Daria knows exactly what to say to please Barch and can manipulate her misandry to get a better mark. Barch seems to like Daria's more cynical ideas and comments. ("The Lab Brat")
In "The Big House", during a hockey game against DJs, Barch is seen having Rock N' Roll Randy in a headlock and punching him repeatedly while snarling "It's payback time, Randy!". It sounded like a personal vendetta: was Randy intended to have been her ex-husband?
Despite her misandry damaging her ability to teach, Barch seems to have some sense of pride in her work - in "Fizz Ed", when she was forced to give inane lessons that would promote Ultra Cola, she was clearly fed up and responded to her suggested 'lesson plan' by announcing "or I can just spend the rest of the day in the teachers' bathroom, staring at the tiles" and then walking out. Later, in "Lucky Strike", she was the first teacher during union negotiations to bluntly ask Li "are we getting our raise or not?", and took a key role in the union strike by crafting the picket signs (which weren't fit for purpose and had to be redone by Jane Lane).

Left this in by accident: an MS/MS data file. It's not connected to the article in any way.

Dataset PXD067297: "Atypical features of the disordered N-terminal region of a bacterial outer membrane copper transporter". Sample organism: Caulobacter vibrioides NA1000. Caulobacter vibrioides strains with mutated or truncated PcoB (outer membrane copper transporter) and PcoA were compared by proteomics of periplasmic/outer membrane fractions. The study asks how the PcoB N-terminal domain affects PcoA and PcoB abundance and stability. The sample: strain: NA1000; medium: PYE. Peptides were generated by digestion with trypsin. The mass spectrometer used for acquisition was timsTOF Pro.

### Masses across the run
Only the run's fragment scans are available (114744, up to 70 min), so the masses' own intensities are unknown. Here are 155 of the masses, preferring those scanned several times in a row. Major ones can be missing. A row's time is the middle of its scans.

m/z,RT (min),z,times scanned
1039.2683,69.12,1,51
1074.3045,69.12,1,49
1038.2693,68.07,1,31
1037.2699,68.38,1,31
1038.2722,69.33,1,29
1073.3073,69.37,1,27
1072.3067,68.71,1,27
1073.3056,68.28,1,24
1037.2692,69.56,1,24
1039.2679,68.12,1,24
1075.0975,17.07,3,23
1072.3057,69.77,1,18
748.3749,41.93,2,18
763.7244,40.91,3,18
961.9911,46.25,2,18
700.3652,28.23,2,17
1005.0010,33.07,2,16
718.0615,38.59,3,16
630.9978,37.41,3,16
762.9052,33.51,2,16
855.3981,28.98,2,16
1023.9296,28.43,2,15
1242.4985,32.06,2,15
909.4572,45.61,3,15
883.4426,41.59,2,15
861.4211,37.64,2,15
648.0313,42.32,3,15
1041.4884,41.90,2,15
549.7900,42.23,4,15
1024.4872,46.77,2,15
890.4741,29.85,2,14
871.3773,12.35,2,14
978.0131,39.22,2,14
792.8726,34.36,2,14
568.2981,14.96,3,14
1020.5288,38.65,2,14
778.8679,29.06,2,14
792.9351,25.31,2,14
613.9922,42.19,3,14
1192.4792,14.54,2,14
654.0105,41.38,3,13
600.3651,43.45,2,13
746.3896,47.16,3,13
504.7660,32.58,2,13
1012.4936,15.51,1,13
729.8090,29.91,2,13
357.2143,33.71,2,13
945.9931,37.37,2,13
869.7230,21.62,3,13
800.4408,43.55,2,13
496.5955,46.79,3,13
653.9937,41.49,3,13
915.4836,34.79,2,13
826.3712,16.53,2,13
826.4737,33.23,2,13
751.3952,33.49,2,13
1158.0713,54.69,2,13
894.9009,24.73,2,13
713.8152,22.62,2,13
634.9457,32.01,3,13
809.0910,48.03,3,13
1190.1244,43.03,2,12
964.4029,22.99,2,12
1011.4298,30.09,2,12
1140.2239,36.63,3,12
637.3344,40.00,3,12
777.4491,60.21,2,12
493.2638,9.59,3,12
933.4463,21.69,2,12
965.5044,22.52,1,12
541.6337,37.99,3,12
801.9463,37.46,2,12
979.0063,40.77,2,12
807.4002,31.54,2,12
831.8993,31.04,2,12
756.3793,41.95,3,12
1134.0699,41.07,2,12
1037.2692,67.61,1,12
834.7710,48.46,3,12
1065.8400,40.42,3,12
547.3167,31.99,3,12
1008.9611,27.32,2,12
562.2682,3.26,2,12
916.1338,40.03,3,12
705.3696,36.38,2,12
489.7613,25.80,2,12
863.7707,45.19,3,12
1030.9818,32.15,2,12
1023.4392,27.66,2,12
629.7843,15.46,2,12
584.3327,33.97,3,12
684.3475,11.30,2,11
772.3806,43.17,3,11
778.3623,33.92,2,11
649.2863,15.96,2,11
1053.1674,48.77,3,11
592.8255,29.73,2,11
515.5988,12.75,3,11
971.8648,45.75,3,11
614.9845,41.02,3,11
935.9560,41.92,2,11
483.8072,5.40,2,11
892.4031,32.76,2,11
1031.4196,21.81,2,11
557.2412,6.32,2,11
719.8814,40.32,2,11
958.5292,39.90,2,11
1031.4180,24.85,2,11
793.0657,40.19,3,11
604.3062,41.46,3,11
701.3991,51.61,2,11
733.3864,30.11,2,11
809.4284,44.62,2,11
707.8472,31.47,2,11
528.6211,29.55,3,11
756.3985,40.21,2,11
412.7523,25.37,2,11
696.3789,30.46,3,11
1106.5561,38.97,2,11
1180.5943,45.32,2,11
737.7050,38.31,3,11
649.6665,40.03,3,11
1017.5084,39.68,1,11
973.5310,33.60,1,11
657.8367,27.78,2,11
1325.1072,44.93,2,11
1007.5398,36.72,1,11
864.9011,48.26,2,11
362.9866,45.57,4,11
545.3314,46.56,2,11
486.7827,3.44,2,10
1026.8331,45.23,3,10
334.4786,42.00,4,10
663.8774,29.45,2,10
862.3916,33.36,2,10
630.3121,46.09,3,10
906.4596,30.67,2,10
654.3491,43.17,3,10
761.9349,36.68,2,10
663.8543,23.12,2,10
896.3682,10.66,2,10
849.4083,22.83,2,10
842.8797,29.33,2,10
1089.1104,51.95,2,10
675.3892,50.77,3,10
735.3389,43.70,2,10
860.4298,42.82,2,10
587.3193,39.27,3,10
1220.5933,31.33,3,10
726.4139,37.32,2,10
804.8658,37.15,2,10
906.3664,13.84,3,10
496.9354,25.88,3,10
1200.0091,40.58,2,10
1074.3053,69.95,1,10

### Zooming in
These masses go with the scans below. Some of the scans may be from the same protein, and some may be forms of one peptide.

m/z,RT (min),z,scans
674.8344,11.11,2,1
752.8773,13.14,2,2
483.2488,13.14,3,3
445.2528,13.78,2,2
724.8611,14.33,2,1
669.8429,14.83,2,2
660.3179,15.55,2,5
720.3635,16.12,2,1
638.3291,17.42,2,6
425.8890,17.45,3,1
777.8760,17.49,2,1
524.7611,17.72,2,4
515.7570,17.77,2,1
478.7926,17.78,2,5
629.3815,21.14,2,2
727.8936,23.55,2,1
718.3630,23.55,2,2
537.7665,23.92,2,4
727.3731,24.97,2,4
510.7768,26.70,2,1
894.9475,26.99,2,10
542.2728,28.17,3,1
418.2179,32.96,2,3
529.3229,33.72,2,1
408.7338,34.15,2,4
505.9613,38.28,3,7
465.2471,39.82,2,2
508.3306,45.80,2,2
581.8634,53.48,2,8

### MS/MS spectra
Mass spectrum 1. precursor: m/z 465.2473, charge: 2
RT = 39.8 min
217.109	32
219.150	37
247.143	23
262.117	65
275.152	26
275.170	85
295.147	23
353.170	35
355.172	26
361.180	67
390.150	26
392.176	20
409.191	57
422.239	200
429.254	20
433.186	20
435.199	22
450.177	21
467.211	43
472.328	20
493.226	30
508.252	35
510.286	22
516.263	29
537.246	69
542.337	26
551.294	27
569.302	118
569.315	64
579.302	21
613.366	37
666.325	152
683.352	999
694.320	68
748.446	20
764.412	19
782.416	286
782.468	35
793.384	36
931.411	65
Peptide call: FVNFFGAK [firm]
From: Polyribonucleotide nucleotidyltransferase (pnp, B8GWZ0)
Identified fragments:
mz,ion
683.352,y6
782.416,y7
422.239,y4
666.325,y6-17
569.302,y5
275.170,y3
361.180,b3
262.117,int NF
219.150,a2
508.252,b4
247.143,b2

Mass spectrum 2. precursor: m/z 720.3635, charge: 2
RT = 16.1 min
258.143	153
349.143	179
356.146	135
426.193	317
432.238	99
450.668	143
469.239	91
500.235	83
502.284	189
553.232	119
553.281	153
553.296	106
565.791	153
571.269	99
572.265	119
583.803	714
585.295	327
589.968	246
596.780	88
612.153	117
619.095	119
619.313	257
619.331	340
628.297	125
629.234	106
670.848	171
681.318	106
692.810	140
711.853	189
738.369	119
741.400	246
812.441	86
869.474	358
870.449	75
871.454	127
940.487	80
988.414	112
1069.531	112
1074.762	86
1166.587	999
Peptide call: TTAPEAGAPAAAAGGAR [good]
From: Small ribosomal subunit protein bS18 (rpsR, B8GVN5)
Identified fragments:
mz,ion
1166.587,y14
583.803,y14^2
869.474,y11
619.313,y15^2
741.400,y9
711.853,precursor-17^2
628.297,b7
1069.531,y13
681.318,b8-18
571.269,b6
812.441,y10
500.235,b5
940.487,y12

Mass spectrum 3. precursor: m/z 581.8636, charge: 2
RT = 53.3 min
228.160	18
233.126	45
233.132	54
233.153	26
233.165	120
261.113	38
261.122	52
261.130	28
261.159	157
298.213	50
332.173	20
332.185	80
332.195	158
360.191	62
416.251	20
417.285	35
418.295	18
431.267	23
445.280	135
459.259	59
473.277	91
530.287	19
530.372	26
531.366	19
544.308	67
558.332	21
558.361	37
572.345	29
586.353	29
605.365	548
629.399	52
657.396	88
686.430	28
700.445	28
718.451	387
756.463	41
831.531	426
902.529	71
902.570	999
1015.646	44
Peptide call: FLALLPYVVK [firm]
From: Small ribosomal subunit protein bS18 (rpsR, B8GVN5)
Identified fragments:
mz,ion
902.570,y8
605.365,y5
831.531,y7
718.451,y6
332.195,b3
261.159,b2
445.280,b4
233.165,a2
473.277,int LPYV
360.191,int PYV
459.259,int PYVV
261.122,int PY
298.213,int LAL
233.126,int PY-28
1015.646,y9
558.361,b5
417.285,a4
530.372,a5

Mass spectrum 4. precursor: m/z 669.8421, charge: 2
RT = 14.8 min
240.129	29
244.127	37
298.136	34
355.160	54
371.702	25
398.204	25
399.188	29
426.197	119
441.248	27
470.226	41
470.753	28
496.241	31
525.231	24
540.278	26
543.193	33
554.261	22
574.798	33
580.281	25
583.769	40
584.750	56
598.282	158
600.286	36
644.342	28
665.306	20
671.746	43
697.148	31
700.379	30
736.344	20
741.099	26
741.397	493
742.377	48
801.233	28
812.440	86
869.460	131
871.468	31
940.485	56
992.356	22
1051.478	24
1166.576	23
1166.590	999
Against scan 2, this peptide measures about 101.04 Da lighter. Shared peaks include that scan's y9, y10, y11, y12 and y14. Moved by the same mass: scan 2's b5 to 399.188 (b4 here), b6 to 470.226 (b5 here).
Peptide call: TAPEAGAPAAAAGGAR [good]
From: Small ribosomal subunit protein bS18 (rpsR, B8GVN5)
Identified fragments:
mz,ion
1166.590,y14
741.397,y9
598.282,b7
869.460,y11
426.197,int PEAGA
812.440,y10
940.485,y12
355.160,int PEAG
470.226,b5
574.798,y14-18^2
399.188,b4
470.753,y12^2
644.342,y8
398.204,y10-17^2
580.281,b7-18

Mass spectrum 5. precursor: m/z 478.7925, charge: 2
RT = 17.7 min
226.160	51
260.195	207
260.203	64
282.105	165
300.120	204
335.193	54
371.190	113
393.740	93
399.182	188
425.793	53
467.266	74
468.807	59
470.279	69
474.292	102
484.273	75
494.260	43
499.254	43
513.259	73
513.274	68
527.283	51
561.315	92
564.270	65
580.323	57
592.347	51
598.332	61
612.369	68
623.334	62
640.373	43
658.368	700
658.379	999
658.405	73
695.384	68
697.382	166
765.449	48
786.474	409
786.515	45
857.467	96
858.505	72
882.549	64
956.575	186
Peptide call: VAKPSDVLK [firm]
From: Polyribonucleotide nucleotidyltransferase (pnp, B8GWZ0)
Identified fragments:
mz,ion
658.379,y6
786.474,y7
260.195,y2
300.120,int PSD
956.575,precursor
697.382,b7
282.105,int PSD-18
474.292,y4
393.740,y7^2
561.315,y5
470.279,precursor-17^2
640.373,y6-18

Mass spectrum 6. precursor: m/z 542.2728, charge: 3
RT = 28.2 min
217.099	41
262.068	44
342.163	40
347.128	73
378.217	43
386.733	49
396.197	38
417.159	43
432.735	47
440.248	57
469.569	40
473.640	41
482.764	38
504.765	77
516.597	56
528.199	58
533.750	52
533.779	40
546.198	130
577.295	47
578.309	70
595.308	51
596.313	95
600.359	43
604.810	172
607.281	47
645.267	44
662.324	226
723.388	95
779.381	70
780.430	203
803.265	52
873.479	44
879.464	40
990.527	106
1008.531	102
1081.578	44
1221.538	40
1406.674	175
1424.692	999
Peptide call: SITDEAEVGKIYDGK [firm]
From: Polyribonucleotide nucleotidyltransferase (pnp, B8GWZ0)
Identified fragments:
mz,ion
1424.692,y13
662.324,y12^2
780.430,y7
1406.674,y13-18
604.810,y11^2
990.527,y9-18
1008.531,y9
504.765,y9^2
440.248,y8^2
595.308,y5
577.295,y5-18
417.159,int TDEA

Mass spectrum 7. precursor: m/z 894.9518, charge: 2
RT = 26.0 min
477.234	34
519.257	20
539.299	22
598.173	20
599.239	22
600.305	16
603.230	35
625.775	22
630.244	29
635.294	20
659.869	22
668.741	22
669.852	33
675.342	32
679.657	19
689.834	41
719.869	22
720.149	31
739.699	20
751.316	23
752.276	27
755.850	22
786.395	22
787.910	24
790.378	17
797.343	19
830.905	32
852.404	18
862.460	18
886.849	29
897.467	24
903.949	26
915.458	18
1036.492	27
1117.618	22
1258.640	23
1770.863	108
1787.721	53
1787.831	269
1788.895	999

Surprisingly, in Andrea's webcomic "Gothic Nights", Barch is the only teacher that's not shown as a humiliated enemy - instead, "Queen Hecuba" gives a spectral Barch a job after she scares Mack off. ("The Daria Database") Does Andrea actually like Barch?
Relationship with Timothy O'Neill
Janet Barch would start a a romantic relationship with colleague Timothy O'Neill in episode The Daria Hunter, which would last for the remaining of the series. The relationship was based initially on the attraction of a man with sensitivity, a concept she found paradoxical. In said relationship, she was extremely domineering and assertive, but the situation seemed to work well for both parties.
In Is It College Yet?, the series finale, Barch would misinterpret a comment by O'Neill and assume they're engaged, immediately starting wedding plans. These plans would be halted and Barch would leave O'Neill when the latter finally stands up to her (with the help of Anthony DeMartino), but she'd come back to him just at the end of the movie. It turned out she was intrigued by his new backbone...